Re-shaping education

Published: July 28, 2016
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Punjab is partnering with the British Department for International Development (DfID), which is funding 5,000 of the new classrooms. PHOTO: AFP

Punjab is partnering with the British Department for International Development (DfID), which is funding 5,000 of the new classrooms. PHOTO: AFP

Given that it is going to take a generation to bring state education in Pakistan to anything on a par with most of the subcontinent, every little effort helps. Thus it is that we welcome recent developments in Punjab, which include a long overdue upgrade in the payscale for teachers in primary schools, and the recruitment of around 43,000 new teachers. There are to be 36,000 additional classrooms by 2018 and the power supply of 5,000 schools will be shifted to solar energy, which was overdue given the abundance of sunlight in Punjab generally. Punjab is partnering with the British Department for International Development (DfID), which is funding 5,000 of the new classrooms. An attempt at improving education quality by monitoring the performance of 5,000 poor-performing schools and transferring them to a public-private partnership if they fail to improve, is also welcome — but there are caveats.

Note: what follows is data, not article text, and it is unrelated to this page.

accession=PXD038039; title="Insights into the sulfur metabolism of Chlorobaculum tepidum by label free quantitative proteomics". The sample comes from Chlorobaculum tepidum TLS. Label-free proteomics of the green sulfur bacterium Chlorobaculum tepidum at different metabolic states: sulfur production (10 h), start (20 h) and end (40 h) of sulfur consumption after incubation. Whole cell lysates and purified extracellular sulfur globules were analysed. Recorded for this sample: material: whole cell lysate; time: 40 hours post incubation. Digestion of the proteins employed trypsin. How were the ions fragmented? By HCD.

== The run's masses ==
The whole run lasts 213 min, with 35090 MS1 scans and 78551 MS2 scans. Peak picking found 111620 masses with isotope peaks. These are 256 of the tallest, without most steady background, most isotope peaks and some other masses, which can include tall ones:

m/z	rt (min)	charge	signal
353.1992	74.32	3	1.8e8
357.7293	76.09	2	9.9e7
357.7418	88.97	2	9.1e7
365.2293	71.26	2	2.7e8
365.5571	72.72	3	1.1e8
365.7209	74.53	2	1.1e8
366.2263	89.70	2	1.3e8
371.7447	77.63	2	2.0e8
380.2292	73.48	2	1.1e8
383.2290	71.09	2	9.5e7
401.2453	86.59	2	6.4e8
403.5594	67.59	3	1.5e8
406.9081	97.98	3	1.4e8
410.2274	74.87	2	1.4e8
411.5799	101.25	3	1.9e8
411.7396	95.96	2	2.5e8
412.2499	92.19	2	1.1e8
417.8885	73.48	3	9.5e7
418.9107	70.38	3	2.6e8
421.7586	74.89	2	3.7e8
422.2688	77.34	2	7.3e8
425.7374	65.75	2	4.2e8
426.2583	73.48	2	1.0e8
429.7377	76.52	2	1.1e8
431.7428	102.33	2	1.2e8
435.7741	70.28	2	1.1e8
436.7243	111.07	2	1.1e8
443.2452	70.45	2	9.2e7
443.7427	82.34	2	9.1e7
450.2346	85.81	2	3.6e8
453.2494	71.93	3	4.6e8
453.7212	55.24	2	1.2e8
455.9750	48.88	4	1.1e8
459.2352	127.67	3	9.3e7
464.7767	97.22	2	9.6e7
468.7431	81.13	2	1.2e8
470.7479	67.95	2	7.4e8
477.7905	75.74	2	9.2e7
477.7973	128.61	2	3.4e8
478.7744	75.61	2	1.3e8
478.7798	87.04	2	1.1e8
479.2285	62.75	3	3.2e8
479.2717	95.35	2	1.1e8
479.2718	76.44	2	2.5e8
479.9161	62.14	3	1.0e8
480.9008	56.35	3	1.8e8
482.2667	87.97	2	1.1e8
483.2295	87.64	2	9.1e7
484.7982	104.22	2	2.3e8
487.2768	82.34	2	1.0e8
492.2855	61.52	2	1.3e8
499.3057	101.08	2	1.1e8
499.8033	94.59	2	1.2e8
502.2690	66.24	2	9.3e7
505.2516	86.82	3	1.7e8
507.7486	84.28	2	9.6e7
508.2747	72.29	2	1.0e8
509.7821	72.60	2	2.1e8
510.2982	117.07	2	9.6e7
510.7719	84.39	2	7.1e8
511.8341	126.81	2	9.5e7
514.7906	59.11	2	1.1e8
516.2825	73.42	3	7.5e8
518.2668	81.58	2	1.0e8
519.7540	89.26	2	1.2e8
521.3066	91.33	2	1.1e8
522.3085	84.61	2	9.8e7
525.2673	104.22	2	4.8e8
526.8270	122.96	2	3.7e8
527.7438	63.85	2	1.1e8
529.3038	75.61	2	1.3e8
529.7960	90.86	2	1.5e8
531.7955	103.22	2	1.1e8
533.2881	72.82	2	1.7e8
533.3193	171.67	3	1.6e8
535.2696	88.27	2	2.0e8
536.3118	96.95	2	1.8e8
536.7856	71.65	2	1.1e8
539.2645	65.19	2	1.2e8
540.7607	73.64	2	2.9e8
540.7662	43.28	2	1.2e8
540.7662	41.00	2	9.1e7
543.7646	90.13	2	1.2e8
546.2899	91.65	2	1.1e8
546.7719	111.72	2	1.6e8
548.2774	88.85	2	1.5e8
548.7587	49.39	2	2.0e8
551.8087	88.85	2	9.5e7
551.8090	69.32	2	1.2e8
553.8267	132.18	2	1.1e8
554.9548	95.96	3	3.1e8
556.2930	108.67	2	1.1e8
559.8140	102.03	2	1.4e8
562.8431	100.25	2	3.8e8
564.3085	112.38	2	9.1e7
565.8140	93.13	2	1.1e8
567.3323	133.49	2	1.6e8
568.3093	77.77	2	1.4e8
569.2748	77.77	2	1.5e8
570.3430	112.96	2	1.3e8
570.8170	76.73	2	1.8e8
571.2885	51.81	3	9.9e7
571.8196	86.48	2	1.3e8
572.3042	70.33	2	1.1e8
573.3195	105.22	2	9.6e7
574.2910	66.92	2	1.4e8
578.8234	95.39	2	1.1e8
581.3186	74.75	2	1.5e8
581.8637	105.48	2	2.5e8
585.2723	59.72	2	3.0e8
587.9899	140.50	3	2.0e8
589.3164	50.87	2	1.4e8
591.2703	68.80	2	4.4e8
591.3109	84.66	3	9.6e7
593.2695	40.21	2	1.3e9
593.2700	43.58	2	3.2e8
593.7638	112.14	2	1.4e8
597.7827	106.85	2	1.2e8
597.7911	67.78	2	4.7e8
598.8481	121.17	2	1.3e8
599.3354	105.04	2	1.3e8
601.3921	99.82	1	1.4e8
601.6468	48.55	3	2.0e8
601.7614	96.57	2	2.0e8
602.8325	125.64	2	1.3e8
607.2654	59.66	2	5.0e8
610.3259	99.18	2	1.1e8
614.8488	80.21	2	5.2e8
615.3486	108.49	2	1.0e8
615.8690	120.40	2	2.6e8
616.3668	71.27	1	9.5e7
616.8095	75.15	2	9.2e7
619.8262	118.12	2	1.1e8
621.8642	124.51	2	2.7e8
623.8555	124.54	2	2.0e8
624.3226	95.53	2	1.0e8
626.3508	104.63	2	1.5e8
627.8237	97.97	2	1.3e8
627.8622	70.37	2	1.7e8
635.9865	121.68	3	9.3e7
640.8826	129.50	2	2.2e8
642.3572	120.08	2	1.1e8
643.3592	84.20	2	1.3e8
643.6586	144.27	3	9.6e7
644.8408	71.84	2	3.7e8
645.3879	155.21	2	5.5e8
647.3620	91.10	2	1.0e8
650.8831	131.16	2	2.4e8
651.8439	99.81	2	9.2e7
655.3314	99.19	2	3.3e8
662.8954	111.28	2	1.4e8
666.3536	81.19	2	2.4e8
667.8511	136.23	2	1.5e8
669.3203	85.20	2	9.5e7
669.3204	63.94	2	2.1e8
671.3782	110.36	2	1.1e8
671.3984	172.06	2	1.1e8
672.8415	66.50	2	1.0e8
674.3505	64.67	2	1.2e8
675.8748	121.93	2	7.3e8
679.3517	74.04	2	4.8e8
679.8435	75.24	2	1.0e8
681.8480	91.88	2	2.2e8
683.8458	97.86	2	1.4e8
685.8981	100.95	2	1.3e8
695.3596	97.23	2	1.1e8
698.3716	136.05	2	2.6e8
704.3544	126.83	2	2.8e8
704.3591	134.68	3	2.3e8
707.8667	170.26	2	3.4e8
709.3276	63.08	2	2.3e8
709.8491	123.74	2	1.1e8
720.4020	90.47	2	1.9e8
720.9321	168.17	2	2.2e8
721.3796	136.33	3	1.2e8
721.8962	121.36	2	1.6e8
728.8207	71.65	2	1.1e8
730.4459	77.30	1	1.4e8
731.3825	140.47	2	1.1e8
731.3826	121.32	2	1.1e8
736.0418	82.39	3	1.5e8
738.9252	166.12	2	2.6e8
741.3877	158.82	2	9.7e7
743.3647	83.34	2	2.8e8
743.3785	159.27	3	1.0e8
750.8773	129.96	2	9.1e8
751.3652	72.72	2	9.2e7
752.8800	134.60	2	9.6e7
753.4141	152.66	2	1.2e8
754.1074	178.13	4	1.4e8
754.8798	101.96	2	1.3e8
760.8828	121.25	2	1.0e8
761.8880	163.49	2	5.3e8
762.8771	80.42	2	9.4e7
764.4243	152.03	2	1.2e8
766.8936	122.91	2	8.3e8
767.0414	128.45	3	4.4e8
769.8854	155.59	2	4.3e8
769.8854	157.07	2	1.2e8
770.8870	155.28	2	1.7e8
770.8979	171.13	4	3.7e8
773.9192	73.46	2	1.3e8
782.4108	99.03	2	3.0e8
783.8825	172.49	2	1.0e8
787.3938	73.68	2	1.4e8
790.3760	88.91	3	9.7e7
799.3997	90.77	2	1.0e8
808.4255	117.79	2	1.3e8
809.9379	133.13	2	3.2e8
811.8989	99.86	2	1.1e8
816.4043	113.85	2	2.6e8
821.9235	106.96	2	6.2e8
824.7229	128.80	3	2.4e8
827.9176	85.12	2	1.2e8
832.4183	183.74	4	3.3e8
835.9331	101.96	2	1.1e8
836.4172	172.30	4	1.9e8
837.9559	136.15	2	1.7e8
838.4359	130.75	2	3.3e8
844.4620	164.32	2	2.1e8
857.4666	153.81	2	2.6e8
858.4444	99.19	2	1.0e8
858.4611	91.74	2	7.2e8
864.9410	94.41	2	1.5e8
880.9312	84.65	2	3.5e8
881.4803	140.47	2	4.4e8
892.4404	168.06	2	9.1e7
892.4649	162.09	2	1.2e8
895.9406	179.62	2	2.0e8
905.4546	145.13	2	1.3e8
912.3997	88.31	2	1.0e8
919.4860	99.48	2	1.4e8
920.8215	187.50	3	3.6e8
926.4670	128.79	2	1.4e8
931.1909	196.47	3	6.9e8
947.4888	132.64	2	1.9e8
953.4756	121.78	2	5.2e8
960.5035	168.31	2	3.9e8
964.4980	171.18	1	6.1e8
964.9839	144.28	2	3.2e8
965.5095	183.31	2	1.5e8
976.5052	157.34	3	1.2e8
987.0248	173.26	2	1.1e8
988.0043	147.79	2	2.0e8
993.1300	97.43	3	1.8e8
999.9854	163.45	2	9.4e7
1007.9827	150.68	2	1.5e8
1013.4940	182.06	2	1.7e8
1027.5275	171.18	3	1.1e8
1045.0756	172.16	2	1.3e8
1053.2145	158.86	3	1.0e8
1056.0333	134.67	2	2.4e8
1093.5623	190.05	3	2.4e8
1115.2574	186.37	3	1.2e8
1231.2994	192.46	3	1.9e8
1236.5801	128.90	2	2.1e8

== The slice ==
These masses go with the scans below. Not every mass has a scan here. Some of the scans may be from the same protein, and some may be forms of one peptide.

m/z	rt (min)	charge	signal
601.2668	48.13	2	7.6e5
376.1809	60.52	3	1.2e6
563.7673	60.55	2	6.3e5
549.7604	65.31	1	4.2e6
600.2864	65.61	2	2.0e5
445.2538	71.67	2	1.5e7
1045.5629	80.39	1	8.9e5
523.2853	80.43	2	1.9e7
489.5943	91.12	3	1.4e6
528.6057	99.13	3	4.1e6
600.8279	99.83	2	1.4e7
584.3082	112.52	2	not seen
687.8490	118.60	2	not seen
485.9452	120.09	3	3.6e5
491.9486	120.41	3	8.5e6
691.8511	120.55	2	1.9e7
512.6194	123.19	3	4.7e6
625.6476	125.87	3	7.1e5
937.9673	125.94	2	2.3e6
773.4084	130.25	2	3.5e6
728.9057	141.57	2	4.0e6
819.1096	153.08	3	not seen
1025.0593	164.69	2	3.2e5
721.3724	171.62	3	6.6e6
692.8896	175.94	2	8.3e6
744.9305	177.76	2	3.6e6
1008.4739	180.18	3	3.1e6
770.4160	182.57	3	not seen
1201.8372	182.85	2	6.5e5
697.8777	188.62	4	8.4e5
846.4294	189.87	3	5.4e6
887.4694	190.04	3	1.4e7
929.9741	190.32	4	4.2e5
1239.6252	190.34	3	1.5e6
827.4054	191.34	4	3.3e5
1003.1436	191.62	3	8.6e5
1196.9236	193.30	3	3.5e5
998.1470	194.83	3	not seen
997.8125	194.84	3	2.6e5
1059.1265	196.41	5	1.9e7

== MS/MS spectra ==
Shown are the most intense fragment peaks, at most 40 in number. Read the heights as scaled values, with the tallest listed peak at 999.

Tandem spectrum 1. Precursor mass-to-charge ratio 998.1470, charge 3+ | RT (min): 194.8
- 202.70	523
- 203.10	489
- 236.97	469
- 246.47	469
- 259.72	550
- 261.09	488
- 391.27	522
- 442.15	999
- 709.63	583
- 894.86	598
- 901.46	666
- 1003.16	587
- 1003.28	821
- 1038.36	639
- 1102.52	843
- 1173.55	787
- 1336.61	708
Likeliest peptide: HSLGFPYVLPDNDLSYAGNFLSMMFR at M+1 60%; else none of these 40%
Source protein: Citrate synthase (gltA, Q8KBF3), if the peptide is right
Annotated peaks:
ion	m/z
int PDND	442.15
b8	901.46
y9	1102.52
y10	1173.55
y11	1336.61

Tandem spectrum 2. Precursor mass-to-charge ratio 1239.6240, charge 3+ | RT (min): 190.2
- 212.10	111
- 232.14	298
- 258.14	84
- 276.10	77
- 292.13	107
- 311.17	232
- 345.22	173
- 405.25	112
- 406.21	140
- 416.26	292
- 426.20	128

That there is an education crisis is undeniable and it is not confined to a single province. There are again going to be cries that Punjab gets the icing on the cake and the other provinces have to make do with whatever crumbs come their way. To a degree this is true, but donors and governments look to spend their money wisely in straitened times. For DfID, putting British taxpayers’ money into education in Punjab is a reasonably safe investment — there is a proven capacity to spend effectively, much of the money will actually get where it is supposed to go and not leak away via corruption (even though some will) and the downstream improvements are sustainable. Education improvements will now mean a better educated workforce down the line, with obvious economic and socio-cultural benefits — but in terms of national development, the divide between Punjab and other provinces is only going to widen unless similar interventions are made elsewhere. Sindh and Balochistan remain pitifully under-resourced educationally, Khyber-Pakhtunkhwa less so and we would be heartened to see an uptick in their educational fortunes in the near future as well.

Published in The Express Tribune, July 29th, 2016.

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